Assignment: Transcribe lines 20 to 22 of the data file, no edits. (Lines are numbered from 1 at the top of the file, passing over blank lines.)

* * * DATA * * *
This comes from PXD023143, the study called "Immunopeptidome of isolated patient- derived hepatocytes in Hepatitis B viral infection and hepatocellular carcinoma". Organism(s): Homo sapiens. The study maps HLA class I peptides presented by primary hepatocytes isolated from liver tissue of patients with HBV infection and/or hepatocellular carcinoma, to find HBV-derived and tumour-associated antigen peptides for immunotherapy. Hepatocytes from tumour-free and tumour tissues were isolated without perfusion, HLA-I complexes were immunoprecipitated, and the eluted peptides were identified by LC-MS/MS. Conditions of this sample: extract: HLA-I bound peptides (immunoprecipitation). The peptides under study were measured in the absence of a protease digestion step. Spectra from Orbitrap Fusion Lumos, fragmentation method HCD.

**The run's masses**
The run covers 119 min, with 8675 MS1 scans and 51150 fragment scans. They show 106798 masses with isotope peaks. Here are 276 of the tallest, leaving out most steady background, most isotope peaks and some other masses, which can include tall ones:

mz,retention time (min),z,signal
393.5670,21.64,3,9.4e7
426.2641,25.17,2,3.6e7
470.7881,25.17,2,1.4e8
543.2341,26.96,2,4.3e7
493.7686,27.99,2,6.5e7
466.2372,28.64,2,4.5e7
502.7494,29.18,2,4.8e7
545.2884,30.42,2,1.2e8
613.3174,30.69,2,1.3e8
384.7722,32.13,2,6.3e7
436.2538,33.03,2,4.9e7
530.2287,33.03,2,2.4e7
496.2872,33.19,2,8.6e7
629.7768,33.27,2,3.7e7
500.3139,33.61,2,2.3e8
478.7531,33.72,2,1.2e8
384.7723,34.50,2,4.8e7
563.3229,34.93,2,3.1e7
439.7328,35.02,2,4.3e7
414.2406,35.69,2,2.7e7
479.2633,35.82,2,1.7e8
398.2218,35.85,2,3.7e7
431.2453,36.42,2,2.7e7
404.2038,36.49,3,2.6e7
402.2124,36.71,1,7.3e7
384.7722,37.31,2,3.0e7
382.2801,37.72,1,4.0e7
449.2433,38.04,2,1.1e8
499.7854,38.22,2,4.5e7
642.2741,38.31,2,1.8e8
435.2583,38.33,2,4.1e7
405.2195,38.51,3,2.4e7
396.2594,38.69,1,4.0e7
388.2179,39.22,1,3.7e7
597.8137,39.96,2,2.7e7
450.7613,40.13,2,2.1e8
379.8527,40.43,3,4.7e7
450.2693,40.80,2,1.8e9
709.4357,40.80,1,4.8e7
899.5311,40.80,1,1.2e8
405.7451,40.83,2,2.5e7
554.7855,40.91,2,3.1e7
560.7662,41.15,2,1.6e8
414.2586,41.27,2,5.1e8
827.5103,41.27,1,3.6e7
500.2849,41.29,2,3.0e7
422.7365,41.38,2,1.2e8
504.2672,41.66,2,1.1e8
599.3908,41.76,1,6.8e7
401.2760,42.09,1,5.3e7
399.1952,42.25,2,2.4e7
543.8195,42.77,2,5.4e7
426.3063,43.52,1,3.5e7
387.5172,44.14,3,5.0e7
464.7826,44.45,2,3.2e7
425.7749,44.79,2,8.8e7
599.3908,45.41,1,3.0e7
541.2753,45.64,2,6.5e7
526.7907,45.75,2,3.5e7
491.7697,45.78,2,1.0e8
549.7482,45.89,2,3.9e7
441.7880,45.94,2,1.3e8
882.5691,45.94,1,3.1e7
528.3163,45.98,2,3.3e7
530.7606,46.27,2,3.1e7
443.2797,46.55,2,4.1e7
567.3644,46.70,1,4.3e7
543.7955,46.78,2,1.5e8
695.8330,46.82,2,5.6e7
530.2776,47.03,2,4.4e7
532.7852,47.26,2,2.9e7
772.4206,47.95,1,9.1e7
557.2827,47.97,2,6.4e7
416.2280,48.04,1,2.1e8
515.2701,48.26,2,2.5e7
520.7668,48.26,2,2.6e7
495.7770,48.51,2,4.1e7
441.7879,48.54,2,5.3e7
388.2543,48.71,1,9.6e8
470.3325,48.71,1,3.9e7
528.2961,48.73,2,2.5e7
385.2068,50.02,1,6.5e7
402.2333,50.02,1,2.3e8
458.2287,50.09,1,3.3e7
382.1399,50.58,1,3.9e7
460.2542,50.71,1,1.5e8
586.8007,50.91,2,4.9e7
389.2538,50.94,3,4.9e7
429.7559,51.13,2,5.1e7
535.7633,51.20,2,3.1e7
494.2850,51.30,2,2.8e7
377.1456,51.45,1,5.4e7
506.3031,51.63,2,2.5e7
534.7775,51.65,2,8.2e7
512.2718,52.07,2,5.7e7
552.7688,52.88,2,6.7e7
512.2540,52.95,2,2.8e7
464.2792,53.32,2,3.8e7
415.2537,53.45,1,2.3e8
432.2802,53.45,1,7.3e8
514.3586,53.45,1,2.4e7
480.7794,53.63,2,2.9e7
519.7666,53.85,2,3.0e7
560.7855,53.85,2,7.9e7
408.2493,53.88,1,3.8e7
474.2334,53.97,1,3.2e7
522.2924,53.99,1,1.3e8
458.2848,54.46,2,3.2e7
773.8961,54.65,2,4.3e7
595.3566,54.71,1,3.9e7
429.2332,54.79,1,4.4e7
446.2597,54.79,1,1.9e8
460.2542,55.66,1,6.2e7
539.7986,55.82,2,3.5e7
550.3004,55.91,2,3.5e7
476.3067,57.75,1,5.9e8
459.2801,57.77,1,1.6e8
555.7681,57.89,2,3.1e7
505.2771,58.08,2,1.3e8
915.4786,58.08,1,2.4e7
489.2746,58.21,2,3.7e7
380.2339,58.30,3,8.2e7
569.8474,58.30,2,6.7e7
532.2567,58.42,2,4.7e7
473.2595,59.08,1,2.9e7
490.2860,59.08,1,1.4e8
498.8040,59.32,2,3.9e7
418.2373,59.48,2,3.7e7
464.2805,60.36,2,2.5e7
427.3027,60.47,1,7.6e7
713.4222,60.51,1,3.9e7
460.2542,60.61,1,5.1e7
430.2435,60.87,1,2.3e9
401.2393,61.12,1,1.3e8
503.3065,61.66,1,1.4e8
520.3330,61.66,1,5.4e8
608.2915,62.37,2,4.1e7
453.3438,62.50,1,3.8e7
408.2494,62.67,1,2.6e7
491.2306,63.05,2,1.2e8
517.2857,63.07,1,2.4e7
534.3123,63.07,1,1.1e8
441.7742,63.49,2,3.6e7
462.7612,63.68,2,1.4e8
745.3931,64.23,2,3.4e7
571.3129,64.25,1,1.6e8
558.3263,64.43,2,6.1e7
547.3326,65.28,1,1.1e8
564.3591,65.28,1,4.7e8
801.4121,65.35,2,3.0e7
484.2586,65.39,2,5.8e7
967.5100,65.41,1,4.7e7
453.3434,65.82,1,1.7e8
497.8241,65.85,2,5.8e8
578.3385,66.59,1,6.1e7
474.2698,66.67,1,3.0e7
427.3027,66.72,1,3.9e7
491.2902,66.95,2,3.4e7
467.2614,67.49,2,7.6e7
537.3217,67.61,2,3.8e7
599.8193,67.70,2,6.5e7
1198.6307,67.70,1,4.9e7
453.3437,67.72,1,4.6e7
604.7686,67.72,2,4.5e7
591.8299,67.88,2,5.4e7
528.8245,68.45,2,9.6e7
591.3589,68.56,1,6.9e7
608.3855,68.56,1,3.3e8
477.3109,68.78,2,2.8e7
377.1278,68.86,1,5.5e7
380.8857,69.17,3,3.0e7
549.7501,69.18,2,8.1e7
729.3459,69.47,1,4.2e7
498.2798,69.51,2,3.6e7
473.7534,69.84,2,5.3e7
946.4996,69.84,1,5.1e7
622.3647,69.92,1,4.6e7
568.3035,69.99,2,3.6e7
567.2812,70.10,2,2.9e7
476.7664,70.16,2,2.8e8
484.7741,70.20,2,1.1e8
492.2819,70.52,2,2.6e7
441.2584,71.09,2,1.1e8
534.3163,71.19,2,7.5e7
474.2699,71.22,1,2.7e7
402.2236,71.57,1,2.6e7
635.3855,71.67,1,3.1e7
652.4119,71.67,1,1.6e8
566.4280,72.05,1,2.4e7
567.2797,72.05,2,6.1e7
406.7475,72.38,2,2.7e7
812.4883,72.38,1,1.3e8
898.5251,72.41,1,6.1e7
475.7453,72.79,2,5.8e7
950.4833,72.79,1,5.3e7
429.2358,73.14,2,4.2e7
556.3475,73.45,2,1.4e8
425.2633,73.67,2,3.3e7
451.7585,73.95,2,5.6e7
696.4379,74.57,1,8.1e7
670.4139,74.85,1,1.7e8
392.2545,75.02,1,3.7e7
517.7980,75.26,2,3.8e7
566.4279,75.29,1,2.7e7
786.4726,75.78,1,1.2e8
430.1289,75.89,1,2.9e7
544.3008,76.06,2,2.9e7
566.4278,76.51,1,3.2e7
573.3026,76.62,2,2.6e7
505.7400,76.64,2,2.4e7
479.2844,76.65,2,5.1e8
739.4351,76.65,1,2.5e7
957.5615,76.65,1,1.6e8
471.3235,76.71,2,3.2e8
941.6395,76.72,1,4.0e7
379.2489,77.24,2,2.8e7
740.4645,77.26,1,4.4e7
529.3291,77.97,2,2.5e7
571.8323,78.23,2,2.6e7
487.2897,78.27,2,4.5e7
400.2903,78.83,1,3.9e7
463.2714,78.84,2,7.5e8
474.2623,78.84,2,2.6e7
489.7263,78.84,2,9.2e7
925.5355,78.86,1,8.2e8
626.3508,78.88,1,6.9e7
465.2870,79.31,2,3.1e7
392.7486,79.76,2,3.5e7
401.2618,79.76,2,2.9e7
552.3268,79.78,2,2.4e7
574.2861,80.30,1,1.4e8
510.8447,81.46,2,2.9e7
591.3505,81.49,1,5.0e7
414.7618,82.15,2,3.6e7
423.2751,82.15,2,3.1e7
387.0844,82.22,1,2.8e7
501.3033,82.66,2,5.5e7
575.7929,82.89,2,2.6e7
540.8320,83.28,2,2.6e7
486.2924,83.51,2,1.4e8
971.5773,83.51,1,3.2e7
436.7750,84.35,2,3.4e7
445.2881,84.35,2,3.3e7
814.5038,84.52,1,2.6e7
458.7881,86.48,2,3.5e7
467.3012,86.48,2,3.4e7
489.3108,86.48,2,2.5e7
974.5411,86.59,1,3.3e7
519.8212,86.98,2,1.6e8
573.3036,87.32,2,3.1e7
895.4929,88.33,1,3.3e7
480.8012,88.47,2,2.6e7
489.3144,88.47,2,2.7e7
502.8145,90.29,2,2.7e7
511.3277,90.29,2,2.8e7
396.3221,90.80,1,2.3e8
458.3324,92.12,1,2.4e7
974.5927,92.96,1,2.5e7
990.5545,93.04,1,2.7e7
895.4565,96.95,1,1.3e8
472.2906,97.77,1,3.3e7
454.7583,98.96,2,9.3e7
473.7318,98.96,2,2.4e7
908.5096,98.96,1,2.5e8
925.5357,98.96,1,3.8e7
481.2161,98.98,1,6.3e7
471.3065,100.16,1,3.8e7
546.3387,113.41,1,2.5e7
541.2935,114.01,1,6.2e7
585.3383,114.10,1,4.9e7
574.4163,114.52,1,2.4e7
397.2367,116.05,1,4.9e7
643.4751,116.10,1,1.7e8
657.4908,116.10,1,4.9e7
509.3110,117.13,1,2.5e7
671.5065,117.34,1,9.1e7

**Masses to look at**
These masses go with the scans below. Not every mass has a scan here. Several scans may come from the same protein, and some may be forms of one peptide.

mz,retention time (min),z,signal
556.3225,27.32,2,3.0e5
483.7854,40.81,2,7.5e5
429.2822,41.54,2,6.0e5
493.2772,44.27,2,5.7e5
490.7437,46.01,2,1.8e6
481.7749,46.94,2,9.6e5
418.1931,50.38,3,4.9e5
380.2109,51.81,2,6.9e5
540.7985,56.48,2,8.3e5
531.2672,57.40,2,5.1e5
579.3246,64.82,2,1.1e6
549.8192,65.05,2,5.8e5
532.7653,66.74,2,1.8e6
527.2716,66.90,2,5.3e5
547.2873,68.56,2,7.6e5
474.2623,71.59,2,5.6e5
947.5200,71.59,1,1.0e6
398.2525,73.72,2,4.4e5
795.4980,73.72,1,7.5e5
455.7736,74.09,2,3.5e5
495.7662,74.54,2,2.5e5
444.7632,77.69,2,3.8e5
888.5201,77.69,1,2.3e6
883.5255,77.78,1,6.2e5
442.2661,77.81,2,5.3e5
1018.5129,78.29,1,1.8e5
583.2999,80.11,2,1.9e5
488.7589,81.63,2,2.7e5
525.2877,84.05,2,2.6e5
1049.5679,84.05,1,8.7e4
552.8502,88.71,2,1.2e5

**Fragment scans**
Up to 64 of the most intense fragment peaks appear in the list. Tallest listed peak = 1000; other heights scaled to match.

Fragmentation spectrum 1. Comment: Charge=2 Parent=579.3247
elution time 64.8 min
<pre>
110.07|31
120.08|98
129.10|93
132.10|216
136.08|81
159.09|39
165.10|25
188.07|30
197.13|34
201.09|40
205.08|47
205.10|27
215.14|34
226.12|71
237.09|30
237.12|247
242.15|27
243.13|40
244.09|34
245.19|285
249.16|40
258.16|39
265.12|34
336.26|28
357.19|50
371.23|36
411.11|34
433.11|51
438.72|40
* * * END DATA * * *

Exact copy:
478.7531,33.72,2,1.2e8
384.7723,34.50,2,4.8e7
563.3229,34.93,2,3.1e7